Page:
Judge rules against driver who wanted 'Irish' on plates
April 25, 2001
(from the Top Story section)
By TRACY SCHMALER
Vermont Press Bureau
MONTPELIER — Carol Ann Martin is putting a whole new meaning to the
phrase fighting Irish.
The Wallingford woman said Tuesday she would appeal a Superior Court
decision that upheld the state’s refusal to give her vanity license
plates with the word IRISH.
“I’m pretty upset about it,” she said. “I’m not upset about
it being denied. I thought there might be a chance they’d deny it. But
this offends me. It almost brought me to tears. I’ve ended up the
racist and I don’t get it.”
Martin said she was dismayed to see Washington Superior Judge Matthew
Katz clump Irish in with other ethnic slurs that were clearly offensive.
“This opinion offended me,” she said. “How did I get painted a
racist? There’s something wrong here.”
Katz ruled recently that the state Department of Motor Vehicles acted
correctly when it denied Martin’s request because the word she wanted
to use — IRISH — could be considered offensive or confusing to the
Katz found the department’s rules regarding vanity plates were
reasonable and objective. While IRISH may not necessarily be offensive
on its face, he wrote, the department could open the door to other more
offensive variations if it allowed this.
“Even in the context of IRISH — evocative as it may be of
leprechauns, shamrocks and Galway Bay — the need to avoid viewpoint
discrimination can be quickly apparent,” he wrote. “If IRISH is
permitted, because most Vermonters would not find it offensive, is
NOIRISH? Although cinema buffs might consider this latter example
intriguing, more folks would probably find it evocative of ‘No Irish
Need Apply,’ an employment notice actually and reasonably offensive to
But Martin said she thought the logic was flawed.
“This decision, I don’t see the common sense in it,” she said.
“I didn’t apply for NOIRISH. If someone applied for I-T, would they
deny it because someone else might apply for S-H-I-T?”
The law says the commissioner can reject a word or phrase if it is
considered to be offensive or confusing to the general public. The
regulations attached to the law say, among other things, that a
combination of letters or numbers that refer, in any language to race,
religion, color, deity, ethnic heritage, gender, sexual orientation,
disability status or political affiliation are not to be issued.
The rules, Katz found, laid out clear objective guidelines for DMV
officials to follow in reviewing vanity plate applications.
“(Department of) Motor Vehicle employees should not be expected to
engage in continual ‘sensitivity roundtables,’ lacking clear and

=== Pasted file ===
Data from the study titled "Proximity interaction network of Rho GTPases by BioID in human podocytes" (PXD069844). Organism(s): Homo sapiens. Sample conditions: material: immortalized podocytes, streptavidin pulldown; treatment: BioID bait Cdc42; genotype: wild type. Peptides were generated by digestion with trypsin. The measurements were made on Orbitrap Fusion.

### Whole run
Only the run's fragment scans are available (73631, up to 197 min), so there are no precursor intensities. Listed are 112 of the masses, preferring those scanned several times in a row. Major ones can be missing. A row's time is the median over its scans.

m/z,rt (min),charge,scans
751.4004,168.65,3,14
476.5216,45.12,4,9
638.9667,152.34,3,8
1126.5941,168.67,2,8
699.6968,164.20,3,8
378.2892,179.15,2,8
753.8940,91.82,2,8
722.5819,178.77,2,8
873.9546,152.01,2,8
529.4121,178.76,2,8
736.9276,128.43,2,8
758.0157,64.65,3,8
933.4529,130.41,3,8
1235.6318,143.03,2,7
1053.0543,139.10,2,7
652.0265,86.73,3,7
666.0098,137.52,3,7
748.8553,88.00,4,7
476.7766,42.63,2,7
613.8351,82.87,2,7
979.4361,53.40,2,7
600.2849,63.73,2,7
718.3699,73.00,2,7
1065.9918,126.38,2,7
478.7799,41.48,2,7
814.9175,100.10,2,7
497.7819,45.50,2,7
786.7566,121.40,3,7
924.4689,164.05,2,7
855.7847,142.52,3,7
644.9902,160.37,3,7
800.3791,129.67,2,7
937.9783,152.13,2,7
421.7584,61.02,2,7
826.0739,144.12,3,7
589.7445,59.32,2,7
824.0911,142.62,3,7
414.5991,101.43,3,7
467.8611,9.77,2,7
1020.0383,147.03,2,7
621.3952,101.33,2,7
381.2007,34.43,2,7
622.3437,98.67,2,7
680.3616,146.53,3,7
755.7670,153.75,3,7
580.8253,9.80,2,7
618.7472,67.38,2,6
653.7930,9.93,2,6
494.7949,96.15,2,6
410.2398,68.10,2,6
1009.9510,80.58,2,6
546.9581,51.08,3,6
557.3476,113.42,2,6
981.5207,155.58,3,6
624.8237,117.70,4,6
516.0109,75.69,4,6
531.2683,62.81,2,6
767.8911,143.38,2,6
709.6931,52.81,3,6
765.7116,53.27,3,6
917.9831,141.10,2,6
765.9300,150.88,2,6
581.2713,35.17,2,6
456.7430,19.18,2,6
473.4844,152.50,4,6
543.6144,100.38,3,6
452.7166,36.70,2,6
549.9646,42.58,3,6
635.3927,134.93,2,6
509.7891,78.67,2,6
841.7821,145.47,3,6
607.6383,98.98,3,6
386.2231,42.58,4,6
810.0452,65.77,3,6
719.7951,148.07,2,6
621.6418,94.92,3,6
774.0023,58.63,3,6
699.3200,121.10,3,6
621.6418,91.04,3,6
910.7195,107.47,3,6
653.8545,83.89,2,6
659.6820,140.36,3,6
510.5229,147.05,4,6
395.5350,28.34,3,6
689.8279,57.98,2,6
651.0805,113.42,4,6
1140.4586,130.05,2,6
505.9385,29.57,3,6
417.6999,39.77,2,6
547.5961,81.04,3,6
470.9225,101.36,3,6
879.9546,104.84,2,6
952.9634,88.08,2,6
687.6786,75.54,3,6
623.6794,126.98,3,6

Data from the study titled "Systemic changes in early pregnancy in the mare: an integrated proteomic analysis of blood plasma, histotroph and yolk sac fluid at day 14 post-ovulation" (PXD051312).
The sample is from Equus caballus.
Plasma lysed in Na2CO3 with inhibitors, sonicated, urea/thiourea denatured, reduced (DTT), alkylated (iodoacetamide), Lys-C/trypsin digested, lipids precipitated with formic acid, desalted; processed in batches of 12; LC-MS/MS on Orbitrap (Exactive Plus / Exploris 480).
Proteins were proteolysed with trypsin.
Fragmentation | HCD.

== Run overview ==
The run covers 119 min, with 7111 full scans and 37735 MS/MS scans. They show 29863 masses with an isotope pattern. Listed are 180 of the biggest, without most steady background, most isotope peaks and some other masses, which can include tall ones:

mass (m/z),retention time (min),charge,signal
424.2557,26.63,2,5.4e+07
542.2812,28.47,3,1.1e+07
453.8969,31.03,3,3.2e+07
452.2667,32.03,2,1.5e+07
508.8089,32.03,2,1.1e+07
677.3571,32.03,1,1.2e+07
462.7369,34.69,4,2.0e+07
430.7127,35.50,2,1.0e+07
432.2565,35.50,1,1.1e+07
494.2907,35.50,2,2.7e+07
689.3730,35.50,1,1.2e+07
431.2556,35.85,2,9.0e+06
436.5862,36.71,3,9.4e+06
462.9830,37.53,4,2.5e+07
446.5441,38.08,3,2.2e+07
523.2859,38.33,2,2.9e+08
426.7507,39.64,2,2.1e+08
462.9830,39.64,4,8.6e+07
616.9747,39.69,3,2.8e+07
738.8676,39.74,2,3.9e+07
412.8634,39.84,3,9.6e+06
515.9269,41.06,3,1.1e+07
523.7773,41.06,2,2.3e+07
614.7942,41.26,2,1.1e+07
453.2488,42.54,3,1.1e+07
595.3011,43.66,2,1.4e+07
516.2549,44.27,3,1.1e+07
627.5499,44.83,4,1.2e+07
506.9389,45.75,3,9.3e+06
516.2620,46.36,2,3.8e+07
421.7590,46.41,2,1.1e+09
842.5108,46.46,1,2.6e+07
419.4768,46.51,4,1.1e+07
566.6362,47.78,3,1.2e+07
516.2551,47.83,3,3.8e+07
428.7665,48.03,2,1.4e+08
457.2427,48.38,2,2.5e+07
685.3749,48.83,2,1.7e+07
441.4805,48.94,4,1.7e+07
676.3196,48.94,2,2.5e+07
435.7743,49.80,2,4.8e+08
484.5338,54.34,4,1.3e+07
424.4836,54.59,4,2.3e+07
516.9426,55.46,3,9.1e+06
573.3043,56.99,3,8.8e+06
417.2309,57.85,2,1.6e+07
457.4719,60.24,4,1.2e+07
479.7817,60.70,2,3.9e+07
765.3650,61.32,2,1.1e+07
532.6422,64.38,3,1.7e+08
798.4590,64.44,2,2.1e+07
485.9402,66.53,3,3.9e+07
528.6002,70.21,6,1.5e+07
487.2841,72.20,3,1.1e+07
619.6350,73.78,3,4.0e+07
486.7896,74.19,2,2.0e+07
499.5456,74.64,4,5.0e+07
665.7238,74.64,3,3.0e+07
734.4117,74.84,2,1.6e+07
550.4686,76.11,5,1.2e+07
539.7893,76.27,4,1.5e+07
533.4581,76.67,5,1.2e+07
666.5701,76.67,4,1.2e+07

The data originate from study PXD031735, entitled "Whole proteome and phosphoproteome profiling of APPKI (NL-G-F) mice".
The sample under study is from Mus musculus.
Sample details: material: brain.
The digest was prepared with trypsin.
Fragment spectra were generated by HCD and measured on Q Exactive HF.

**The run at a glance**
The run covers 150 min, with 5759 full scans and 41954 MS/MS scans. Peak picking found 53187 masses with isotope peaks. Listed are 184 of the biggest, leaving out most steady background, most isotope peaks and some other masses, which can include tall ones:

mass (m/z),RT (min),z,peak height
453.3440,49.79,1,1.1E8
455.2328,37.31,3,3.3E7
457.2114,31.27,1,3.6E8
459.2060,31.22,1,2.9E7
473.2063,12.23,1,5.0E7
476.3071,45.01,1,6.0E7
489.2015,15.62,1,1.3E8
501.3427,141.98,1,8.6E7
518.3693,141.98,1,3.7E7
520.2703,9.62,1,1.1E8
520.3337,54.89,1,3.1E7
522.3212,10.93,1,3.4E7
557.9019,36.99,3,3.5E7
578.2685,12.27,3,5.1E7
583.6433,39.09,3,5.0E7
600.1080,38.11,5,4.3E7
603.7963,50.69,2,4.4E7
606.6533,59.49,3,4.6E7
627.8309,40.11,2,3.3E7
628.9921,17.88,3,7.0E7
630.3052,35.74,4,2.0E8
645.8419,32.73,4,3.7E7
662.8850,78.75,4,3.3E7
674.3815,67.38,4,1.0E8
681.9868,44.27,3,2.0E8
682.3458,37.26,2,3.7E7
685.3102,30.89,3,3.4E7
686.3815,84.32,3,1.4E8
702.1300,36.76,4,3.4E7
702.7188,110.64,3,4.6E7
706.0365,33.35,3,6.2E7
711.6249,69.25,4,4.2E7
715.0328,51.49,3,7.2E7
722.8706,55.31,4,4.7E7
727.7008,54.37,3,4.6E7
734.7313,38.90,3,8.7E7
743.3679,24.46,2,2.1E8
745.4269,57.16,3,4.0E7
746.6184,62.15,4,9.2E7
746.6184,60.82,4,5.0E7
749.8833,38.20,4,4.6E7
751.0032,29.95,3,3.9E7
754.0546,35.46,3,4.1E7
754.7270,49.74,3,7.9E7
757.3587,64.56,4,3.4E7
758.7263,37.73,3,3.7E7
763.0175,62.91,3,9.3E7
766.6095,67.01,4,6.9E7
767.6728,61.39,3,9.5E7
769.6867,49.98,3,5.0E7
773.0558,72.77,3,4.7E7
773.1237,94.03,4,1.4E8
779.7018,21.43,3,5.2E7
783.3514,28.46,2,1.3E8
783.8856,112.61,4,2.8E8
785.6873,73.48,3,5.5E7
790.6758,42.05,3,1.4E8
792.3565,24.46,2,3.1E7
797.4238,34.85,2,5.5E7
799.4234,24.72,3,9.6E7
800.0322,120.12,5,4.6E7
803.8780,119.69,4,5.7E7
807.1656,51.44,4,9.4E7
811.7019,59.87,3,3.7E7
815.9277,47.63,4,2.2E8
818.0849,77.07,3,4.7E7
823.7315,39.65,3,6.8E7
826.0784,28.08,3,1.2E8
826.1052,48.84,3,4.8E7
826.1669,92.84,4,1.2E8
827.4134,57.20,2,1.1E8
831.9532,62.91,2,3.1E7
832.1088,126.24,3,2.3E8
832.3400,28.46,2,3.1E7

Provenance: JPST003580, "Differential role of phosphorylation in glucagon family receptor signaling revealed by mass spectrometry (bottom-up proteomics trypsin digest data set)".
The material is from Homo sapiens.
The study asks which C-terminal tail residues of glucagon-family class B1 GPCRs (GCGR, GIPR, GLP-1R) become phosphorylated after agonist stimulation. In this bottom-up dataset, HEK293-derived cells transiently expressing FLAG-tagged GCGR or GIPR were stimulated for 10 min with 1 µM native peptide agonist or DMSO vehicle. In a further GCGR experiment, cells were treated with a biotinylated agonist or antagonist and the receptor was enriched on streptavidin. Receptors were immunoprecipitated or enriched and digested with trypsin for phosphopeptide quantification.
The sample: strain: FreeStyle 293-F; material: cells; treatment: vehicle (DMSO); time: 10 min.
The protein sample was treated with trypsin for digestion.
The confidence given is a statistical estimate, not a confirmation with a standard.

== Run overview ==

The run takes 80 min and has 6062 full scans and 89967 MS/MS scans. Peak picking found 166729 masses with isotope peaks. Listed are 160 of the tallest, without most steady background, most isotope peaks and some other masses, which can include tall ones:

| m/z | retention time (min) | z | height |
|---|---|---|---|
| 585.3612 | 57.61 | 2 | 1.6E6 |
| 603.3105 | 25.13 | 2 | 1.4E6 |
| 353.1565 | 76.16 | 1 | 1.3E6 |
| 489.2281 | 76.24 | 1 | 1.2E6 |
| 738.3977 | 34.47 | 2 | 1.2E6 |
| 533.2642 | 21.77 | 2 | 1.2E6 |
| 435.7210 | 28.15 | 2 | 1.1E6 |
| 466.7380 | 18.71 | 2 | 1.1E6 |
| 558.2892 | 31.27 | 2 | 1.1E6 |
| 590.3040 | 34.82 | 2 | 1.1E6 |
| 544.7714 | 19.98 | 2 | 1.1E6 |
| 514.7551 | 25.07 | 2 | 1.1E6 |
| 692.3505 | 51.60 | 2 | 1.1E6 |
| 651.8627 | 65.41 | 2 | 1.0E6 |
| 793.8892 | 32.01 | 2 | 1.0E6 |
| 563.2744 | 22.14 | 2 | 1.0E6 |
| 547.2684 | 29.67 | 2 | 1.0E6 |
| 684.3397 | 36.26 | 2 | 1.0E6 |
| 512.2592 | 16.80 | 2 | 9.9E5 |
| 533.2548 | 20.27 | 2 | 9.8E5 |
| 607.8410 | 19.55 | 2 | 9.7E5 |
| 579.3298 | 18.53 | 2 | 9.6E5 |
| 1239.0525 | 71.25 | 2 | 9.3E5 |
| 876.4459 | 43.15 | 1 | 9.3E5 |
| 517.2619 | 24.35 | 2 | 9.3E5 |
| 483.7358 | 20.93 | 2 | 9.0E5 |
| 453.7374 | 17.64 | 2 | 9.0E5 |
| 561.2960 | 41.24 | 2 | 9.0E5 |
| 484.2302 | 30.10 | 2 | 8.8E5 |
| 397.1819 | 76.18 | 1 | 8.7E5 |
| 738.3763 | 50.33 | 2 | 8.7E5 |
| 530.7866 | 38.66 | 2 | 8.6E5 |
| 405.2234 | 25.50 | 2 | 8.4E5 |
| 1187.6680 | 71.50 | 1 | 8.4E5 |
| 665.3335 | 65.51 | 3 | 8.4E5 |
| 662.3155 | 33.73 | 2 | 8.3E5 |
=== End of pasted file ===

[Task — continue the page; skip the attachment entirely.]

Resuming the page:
objective guidelines to decide which are offensive to the average
Vermonter and which are not,” he wrote.
“It’s disappointing,” said Sen. John Bloomer, a Rutland lawyer
who heard about Martin’s case and decided to represent her for free in
Bloomer argued that the regulations contradicted the legislative
intent in crafting the original statute because the law calls for the
DMV commissioner to use discretion in issuing license plates.
William Griffin, the chief assistant attorney general who argued the
case for the state, agreed with the judge.
“You have to have a standard. You can’t have DMV officials
playing it by ear every time,” he said.
Katz ruled that Martin’s intent, which was to display her ethnic
heritage on her license plate, was an irrelevant point, and he noted
that the license plate was not the best venue for such a communiqué.
“We also have very much in mind that this case is not about what
message petitioner may send from her vehicle,” wrote Katz, whose own
license plate is MIK, his initials. “She may affix any bumper sticker
she wishes. Instead, it is about what message she may send from her
state-issued license plate.”
Martin applied for the license plate last April. In previous years,
she had put IRISH or some similar variation on her plates with no
objection from state officials.
But recent regulations adopted by the department changed the way
officials there process these applications.
“I’m happy the judge found the way he did,” said DMV
Commissioner Bonnie Rutledge. “Everybody has a different opinion on
what should be issued and what should not be issued. This takes a little
of that subjective reasoning out of it.”
Martin’s case has evoked spirited discussion among lawmakers and
others, some of whom are baffled by the rejection. Despite the strident
opinions, Rutledge said the existing rules make it much easier for her
“We had many more problems under the old rules,” she said. There
are 36,000 special plates attached to cars in Vermont. At a cost of $20
a year, the plates bring in about $600,000 in annual revenues.
Rutledge said the department spent a lot of time on content reviews,
including testing the reflected images of different combinations in case
some applicants try to sneak by a prohibited phrase by changing the
spelling so it can only be read when looking at it in a mirror.
One combination of letters slipped through the cracks a few years ago
when a driver applied and received a plate with the phrase SHTHPNS. The
department tried to revoke the plate, but the driver resisted and took
the case to court. A federal appeals court in New York heard arguments
in that case earlier this month.
Martin said Tuesday she would try to appeal the case to the Vermont